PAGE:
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  1. Scientific animals: reflections on the laboratory and its human-animal relations, from Dba to Dolly and beyond

    Contributor(s):: Rader, Karen A.

  2. The cosmic spider and her worldwide web: sacred and symbolic animals in the era of change

    Contributor(s):: Sax, Boria

  3. The domestication of empire : human-animal relations at the intersection of civilization, evolution, and acclimatization in the nineteenth century

    Contributor(s):: Brantz, Dorothee

  4. The moment of Greyfriars Bobby: the changing cultural position of animals, 1800-1920

    Contributor(s):: Kean, Hilda

  5. The observation and use of animals in the development of scientific thought in the ancient world with especial reference to Egypt

    Contributor(s):: Gordon, Andrew H.

  6. The present and future of animal domestication

    Contributor(s):: DeMello, Margo

  7. The relationship between text and illustration in mid-sixteenth-century natural history treatises

    Contributor(s):: Glardon, Philippe

  8. The souls of men and beasts, 1630-1764

    Contributor(s):: Senior, Matthew

  9. The war against animals: the culture of the hunt in early modern France

    Contributor(s):: Warthesen, Amy

  10. Zoo animals as entertainment exhibitions

    Contributor(s):: Hancocks, David

  11. Are There Feasible Alternatives to Laboratory Animals?

    Contributor(s):: Rowan, A. N.

  12. The life and times of Shag, a feral dog in Baltimore

    Contributor(s):: Beck, A. M.

  13. The reliability of peer review in anthrozoology

    Contributor(s):: Herzog, Harold A., Podberscek, Anthony L., Docherty, Anne

  14. Comparison of pig behaviour when given a sequence of enrichment objects or a chain continuously

    Contributor(s):: Perre, V. van de, Driessen, B., Thielen, J. van, Verbeke, G., Geers, R.

    Tail biting is a major problem in modern pig (Sus scrofa) production and results in a reduction of animal welfare and productive performance. Biting behaviour has been shown to be decreased by the use of enrichment objects. In this study, 108 pigs housed in a room with 12 pens were observed and a...

  15. Factors affecting the likelihood of release of injured and orphaned woodpigeons ( Columba palumbus )

    Contributor(s):: Kelly, A., Halstead, C., Hunter, D., Leighton, K., Grogan, A., Harris, M.

    Very little is known about the fate of the large numbers of injured and orphaned wild animals taken to wildlife rehabilitation centres in the UK each year. We reviewed the reasons for admission and outcomes for 2,653 woodpigeons (Columba palumbus), 68% of which were juveniles, brought to an RSPCA...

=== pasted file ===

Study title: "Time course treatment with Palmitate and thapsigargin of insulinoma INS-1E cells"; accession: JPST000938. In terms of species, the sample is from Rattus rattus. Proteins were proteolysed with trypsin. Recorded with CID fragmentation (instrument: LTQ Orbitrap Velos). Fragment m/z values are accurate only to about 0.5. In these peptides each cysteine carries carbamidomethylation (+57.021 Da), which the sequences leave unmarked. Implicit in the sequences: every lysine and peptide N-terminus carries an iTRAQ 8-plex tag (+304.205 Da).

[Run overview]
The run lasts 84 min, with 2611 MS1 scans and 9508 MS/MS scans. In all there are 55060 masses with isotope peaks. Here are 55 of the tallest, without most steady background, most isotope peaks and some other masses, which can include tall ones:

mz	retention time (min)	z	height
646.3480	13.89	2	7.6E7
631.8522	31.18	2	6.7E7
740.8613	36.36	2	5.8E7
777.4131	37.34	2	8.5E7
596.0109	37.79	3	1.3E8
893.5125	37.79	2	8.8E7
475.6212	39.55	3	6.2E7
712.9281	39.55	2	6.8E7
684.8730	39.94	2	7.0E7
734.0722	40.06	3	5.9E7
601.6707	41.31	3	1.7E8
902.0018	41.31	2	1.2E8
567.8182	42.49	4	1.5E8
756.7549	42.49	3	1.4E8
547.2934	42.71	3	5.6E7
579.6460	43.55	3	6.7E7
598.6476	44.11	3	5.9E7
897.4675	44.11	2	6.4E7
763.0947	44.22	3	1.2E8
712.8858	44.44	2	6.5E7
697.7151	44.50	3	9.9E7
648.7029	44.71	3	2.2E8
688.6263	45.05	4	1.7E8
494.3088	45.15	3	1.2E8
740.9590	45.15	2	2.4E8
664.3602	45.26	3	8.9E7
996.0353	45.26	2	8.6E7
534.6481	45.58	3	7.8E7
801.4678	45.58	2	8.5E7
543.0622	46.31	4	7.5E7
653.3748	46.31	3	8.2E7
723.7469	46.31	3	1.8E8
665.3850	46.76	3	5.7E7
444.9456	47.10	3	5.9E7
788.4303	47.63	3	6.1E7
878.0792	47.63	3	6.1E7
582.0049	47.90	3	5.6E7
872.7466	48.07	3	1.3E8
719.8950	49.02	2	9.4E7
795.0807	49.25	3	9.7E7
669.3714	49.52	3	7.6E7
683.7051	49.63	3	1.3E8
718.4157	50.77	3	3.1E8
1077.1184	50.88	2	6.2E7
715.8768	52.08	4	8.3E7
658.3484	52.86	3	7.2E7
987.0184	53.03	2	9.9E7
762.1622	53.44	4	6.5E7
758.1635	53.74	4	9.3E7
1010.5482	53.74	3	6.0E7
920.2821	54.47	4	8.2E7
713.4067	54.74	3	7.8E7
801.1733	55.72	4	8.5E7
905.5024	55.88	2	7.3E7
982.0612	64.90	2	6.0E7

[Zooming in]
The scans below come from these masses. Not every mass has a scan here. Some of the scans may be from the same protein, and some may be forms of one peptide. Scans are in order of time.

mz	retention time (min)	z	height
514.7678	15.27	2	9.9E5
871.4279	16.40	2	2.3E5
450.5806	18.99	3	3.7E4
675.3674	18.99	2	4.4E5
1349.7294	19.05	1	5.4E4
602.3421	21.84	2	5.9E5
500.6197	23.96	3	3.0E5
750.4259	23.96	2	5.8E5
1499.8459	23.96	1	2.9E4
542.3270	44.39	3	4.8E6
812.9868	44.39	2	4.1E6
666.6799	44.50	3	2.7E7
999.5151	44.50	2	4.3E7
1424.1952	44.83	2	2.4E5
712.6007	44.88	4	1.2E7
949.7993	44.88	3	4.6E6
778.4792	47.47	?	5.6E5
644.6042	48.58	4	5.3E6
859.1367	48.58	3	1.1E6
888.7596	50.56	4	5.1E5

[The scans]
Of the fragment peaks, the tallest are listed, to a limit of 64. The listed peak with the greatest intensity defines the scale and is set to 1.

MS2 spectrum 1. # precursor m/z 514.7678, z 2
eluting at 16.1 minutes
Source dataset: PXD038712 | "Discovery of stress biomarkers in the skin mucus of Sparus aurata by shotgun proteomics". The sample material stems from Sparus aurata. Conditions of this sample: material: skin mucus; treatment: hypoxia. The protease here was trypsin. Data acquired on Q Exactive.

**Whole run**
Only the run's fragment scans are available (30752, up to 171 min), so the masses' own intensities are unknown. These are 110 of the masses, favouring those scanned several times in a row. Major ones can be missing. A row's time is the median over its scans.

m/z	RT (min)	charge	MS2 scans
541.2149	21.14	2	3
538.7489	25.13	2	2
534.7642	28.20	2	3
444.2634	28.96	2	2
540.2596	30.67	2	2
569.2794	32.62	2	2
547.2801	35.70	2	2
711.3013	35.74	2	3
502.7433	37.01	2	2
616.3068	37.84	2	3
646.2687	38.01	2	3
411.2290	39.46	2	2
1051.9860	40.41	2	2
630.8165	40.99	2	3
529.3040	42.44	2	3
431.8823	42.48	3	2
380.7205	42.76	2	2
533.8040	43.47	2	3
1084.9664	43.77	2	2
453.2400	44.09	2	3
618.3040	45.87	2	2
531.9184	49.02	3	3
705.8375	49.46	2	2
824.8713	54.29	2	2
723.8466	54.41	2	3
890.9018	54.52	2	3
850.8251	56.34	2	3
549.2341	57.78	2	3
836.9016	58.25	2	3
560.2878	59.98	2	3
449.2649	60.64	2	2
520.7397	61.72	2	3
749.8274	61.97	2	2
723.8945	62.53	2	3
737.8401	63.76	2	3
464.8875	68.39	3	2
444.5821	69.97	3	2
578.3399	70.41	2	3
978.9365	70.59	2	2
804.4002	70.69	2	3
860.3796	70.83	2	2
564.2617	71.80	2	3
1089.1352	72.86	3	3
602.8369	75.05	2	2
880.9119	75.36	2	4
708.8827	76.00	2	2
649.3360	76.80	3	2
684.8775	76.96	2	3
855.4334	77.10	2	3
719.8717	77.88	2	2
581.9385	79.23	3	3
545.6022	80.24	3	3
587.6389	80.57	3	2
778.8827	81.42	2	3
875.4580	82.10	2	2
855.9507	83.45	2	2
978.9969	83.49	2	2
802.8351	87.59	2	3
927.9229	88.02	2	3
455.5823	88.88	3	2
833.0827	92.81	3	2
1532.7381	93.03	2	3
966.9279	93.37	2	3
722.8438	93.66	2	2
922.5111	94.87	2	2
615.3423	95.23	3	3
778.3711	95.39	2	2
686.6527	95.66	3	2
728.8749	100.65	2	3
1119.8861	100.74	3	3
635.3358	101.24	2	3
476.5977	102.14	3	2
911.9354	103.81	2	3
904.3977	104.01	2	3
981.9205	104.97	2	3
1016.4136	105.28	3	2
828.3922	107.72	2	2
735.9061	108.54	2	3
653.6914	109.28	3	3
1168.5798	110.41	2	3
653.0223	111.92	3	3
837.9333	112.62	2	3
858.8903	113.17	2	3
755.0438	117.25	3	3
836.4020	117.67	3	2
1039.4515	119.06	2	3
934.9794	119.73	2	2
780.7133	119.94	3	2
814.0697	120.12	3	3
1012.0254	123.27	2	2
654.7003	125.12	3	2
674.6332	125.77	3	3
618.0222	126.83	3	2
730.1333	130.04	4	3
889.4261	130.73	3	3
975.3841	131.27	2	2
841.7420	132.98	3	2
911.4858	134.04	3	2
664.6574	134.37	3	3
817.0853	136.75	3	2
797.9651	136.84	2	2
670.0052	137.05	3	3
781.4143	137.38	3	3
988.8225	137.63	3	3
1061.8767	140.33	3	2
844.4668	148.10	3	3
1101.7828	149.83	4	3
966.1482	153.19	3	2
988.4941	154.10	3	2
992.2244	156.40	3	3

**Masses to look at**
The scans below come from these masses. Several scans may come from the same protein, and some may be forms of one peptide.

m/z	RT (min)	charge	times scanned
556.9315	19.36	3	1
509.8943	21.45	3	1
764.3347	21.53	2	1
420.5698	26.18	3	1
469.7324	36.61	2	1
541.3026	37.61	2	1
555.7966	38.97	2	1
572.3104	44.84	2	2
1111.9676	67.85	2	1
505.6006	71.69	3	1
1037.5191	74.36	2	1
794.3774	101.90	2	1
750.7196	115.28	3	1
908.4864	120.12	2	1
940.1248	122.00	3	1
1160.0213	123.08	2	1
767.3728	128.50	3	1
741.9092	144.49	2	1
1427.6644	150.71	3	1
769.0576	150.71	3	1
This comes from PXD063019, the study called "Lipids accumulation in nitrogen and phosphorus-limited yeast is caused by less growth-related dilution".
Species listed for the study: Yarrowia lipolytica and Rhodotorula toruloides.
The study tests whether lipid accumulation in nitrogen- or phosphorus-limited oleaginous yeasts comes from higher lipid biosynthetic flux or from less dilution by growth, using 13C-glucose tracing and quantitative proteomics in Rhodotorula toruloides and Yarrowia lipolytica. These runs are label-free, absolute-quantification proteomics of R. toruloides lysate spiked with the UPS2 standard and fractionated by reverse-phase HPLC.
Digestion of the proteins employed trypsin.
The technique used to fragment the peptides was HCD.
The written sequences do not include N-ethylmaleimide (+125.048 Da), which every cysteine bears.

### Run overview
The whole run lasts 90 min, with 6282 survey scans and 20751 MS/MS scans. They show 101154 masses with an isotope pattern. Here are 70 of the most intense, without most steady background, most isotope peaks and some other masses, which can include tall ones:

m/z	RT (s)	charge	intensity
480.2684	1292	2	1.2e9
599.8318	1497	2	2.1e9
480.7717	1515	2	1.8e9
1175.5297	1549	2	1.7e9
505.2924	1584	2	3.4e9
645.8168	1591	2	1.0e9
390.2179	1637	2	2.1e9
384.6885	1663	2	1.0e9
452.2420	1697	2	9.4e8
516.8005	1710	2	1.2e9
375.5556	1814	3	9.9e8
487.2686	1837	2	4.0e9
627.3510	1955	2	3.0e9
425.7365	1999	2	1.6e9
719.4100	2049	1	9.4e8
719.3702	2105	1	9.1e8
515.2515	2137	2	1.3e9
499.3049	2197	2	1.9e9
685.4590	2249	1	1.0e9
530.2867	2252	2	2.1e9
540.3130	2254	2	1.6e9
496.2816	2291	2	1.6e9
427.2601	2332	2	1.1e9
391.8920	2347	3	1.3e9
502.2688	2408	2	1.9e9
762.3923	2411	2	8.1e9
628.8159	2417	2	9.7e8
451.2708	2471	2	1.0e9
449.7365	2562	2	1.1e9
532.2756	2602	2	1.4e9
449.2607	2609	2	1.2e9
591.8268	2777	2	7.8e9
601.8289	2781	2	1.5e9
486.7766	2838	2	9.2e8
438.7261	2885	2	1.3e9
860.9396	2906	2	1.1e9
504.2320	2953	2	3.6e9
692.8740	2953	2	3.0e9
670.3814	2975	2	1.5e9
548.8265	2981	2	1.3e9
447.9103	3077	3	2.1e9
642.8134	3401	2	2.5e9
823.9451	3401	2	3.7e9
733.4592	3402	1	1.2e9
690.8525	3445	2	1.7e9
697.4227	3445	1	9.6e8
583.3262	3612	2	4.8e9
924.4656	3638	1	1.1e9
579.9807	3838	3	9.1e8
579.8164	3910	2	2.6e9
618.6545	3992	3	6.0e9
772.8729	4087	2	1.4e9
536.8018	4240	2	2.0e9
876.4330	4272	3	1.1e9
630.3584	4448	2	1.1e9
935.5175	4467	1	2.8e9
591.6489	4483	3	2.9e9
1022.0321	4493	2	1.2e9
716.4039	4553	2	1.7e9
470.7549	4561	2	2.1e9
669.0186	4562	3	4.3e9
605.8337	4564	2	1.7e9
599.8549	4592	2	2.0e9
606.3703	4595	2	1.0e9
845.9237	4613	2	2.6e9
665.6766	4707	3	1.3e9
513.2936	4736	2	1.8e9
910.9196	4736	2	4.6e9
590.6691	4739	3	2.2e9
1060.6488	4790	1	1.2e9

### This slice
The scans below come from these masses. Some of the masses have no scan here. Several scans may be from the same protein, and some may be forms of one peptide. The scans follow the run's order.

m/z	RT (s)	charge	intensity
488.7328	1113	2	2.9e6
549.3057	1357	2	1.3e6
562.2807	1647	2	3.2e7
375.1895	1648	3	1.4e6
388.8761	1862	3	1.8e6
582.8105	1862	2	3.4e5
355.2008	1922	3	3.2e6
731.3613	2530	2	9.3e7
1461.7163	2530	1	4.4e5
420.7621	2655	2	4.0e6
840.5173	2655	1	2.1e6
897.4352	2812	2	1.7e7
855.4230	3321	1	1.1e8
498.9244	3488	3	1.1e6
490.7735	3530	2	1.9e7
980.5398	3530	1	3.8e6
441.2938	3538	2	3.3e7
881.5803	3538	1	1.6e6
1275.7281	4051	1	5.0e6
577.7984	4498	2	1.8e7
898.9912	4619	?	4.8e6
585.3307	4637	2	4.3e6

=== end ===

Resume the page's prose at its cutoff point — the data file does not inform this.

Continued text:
16. Tags on seabirds: how seriously are instrument-induced behaviours considered?

    Contributor(s):: Vandenabeele, S. P., Wilson, R. P., Grogan, A.

    Equipping birds with tags (defined as any item externally attached to birds, including transmitters, loggers and flipper bands, or implanted devices, such as transponders) gives particular insights into animal biology, although researchers may not give systematic consideration of tag impact. We...

  17. Animals as philosophical and ethical subjects

    The study of animals - and the relationship between humans and other animals - is now one of the most fiercely debated topics in contemporary science and culture.Animals have a long history in human society, providing food, labour, sport and companionship as well as becoming objects for exhibit....

  18. Animal-based welfare monitoring: Using keeper ratings as an assessment tool

    Contributor(s):: Whitham, Jessica C., Wielebnowski, Nadja

  19. All creatures great and minute: a public policy primer for companion animal zoonoses

    Contributor(s):: Reaser, J. K., Clark, E. E., Jr., Meyers, N. M.

    Approximately 63% of US households have at least one pet, a large percentage of which are considered family members. Pet owners can derive substantial physical and psychological benefits from interaction with companion animals. However, pet ownership is not without risks; zoonotic diseases are...

  20. River crossings as principal points of human/reindeer relationship in Eurasia

    Contributor(s):: Baskin, L. M.

    Since prehistoric time, indigenous peoples throughout Eurasia have hunted reindeer from boats when the animals were swimming across rivers. A number of landscape peculiarities and reindeer behavior features determine the phenomena of mass reindeer river crossings at a few points. Hunting at river...